I'm looking for your tips and hints regarding TP best practices.
(hopefully this newbee question is not too bad :smileyconfused:)
Let me explain our setup:
As a first step to a new IT Security Infrastructure we are running a HA-pair of PA-3050 in an "IPS Mode" behind our current firewalls.
From configuration point of view it means that we have a set of virtual wires with "allow any / inspect all" rules.
The security profiles are currently copies of the "default" profiels for antivirus, anti-spyware and vulnerability protection.
Basically this works fine since we've started:
Only a few actions beside "alert" which had no impact on normal operations.
But what about the lots of "alerts"?
Do we need to reserch on each and every of them?
Shall we tune the rules?
Is the "default" setting still ok?
Or are you running more in "strict" mode?
Right now I'm a little bit confused. Which might be also related so some of the "not so perfect" AV and TP Updates of the last days.
Please help me to get out and to makes best use of our PAs.
Welcome to PanOS. There is a good overview document on all the threat prevention features and standard deploys below. The general trade off between alert and block is the impact in your environment of false positives. Palo Alto is very conservative in terms of blocking potentially legitimate traffic and will set for an alert default. But as you see, these then require research to determine if this was a real threat or a false positive. Once you are confident they are not false positives you can migrate from alert to block and have less to research. You can make this determination signature by signature and build your own customized block to override each former alert. Likewise if you see the alerts are false you can change these signatures so that no alert is generated anymore for that signature.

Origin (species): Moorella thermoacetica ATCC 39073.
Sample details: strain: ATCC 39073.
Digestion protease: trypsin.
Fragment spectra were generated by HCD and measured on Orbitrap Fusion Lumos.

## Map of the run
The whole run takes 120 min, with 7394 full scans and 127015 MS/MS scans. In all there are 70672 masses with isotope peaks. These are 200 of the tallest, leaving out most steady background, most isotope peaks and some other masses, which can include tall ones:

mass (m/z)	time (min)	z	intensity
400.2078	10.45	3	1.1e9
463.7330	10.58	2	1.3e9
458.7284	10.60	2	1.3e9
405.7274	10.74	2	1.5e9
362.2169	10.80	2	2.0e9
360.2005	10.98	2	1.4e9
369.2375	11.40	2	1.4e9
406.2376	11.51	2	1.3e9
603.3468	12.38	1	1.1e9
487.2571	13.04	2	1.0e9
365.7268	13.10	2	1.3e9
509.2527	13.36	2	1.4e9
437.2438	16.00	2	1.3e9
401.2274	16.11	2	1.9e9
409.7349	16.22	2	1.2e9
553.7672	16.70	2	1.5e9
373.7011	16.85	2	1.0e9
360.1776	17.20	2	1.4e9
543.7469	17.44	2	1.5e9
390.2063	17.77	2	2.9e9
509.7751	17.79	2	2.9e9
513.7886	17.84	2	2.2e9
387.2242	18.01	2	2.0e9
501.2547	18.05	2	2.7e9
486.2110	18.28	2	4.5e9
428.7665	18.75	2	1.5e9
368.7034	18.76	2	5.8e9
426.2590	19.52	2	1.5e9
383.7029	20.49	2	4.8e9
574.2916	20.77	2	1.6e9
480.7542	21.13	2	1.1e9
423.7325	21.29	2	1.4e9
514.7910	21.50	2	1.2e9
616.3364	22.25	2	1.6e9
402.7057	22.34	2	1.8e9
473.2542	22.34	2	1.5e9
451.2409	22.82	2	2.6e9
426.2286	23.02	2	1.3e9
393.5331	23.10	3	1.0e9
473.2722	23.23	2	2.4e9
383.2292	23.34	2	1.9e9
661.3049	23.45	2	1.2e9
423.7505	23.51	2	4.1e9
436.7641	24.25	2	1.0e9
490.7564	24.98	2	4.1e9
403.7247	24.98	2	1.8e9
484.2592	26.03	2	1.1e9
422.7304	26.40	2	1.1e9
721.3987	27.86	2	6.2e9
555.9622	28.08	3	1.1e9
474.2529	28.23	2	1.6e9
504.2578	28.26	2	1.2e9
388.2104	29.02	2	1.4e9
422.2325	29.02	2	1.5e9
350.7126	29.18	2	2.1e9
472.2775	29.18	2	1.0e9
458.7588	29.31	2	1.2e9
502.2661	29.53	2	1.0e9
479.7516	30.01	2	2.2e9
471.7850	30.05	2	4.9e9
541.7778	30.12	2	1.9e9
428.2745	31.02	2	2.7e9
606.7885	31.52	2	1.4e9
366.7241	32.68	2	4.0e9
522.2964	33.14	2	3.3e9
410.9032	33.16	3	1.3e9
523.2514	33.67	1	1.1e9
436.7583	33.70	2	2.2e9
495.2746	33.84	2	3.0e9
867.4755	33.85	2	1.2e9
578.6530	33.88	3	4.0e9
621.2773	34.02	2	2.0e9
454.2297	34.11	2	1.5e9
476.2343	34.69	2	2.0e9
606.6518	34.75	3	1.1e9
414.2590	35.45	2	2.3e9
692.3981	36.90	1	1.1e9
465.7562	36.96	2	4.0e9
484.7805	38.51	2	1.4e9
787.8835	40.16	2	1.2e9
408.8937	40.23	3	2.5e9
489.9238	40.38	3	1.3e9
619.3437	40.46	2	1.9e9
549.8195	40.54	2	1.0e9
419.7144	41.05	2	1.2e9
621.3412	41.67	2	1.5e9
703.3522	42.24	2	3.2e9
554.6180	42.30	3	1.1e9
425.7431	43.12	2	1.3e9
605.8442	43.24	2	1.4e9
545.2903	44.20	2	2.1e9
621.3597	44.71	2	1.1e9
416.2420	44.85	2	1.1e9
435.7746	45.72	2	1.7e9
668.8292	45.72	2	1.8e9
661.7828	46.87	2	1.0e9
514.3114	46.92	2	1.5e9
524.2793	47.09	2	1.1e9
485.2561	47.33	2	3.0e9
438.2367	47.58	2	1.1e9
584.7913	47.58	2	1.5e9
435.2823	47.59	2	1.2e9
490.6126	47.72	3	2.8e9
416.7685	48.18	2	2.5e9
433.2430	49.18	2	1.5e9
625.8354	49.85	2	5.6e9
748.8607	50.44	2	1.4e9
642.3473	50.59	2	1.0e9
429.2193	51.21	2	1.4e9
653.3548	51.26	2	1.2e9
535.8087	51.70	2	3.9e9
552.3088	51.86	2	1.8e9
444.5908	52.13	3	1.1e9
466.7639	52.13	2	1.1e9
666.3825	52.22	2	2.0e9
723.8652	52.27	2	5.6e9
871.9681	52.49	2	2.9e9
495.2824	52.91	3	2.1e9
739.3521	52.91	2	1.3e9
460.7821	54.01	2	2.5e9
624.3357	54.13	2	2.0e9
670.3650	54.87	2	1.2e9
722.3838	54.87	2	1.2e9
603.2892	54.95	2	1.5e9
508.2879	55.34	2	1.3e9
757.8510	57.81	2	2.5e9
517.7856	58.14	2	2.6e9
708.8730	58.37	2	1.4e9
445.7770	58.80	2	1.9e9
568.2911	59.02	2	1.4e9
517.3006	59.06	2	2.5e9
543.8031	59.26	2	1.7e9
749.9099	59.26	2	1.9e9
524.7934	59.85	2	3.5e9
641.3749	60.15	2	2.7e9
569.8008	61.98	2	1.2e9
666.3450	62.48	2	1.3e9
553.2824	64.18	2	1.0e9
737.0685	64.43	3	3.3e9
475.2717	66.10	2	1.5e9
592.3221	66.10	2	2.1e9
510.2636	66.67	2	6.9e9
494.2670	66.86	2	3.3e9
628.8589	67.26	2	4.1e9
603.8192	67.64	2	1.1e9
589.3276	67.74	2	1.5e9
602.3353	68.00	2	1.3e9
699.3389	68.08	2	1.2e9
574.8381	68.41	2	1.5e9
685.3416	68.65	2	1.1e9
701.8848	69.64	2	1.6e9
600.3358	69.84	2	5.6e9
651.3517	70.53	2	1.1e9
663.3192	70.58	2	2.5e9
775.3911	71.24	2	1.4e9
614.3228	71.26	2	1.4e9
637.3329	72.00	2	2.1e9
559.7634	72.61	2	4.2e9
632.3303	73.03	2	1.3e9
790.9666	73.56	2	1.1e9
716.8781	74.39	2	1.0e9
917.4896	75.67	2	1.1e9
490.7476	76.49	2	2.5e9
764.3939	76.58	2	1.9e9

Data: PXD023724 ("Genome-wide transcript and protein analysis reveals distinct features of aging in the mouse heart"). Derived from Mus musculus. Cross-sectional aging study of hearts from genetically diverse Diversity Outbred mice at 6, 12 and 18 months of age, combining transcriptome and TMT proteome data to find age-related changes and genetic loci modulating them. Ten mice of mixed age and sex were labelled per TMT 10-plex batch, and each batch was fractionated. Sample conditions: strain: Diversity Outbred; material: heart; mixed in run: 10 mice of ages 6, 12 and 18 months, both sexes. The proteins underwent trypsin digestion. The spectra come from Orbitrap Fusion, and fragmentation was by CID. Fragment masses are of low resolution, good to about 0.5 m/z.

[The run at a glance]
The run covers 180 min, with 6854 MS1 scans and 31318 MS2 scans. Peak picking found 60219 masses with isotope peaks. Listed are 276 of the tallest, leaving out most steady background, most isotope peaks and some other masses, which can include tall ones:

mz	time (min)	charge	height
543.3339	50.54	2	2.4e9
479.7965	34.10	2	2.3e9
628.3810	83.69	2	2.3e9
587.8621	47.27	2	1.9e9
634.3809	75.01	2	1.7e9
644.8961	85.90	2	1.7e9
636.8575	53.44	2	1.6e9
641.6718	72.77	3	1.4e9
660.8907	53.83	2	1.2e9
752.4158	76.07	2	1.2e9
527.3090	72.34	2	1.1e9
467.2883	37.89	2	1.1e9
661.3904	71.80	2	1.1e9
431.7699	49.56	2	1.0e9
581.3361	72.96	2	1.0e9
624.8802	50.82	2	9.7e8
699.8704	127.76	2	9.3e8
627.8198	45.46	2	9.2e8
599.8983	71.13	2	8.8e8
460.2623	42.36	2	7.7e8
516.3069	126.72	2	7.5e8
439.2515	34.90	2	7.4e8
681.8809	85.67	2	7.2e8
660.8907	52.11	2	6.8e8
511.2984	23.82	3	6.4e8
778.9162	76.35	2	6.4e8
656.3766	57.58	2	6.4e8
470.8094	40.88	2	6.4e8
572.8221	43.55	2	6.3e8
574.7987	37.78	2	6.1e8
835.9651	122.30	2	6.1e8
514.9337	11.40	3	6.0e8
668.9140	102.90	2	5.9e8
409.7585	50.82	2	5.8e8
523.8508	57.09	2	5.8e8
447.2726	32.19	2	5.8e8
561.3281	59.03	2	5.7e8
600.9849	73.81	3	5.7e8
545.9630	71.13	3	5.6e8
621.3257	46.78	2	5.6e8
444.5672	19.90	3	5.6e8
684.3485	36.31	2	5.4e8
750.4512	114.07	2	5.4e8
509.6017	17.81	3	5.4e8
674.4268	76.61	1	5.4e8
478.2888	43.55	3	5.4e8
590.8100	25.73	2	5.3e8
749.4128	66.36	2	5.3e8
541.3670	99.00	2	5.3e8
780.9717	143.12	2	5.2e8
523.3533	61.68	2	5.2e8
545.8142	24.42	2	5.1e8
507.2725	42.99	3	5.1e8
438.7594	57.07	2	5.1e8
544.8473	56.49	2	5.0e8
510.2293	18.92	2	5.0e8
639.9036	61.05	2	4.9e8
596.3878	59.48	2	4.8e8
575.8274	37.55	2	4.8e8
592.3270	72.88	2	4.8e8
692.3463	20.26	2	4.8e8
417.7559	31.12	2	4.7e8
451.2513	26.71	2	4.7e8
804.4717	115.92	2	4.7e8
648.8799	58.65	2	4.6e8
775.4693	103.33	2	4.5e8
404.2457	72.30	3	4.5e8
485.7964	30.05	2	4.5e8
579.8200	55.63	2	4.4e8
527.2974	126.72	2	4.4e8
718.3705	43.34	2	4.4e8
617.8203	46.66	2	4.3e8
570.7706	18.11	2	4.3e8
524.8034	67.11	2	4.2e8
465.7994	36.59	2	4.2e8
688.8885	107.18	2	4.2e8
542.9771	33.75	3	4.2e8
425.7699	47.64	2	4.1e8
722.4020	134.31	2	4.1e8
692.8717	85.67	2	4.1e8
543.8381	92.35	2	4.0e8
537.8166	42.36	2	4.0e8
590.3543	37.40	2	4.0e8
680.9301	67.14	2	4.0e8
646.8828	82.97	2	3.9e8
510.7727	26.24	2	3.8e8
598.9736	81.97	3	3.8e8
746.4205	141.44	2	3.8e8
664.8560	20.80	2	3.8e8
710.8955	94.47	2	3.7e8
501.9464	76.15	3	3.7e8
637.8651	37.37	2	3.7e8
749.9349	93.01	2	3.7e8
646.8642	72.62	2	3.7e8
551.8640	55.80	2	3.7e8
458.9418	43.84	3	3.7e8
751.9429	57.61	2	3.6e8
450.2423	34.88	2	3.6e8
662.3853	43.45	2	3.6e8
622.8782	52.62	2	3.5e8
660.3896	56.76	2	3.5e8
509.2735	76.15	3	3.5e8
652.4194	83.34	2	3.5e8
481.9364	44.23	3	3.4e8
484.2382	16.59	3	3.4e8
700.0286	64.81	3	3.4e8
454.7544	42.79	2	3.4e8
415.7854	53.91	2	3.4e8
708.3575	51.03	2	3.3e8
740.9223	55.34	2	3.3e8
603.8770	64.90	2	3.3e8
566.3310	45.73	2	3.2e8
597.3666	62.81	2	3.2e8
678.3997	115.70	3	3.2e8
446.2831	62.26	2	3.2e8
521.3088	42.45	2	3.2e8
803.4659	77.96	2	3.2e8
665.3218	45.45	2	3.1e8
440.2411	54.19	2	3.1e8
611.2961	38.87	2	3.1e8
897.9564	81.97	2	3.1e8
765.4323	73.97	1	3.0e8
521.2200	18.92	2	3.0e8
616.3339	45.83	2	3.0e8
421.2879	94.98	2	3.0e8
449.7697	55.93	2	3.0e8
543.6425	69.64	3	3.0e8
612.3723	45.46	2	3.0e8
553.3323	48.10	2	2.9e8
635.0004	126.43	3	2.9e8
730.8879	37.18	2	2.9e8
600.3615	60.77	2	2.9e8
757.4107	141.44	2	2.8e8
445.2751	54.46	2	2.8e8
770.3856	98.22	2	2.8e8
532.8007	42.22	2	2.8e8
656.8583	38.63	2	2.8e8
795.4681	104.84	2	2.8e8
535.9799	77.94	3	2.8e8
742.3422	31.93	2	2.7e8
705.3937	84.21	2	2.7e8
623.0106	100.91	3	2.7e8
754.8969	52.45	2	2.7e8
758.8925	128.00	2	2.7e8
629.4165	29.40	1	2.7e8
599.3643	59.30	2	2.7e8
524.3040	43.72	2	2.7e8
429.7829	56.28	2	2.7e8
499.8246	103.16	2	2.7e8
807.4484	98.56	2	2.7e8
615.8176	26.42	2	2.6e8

thank you for your warm welcome and especially for the link to the real good overview document.
By reading the document I've found that we've done a lot of things the right way - thanks to our consultant.
Additionally my understanding of the system has been improved with the document.
Nevertheless I guess that it needs even more experience with the system to feel real confident.
oklier has pointed out the interessting topic: How to move forward from the "default" setting without causing to much trouble for users and IT.
So more answers are appreciated. Maybe some other end users share their experience.
As per what Steven Puluka said, default protections are a good start. If you decided you want to be more strict in any area you will want to make sure you do a thorough analysis to make sure that you don't affect legitimate traffic. You could do this by running some custom reports on threats that are logging as alerts and then investigate that traffic and device that is being hit by those threats. If you have a specific threat you are concerned about that is not blocking, you can also report on that specific threat.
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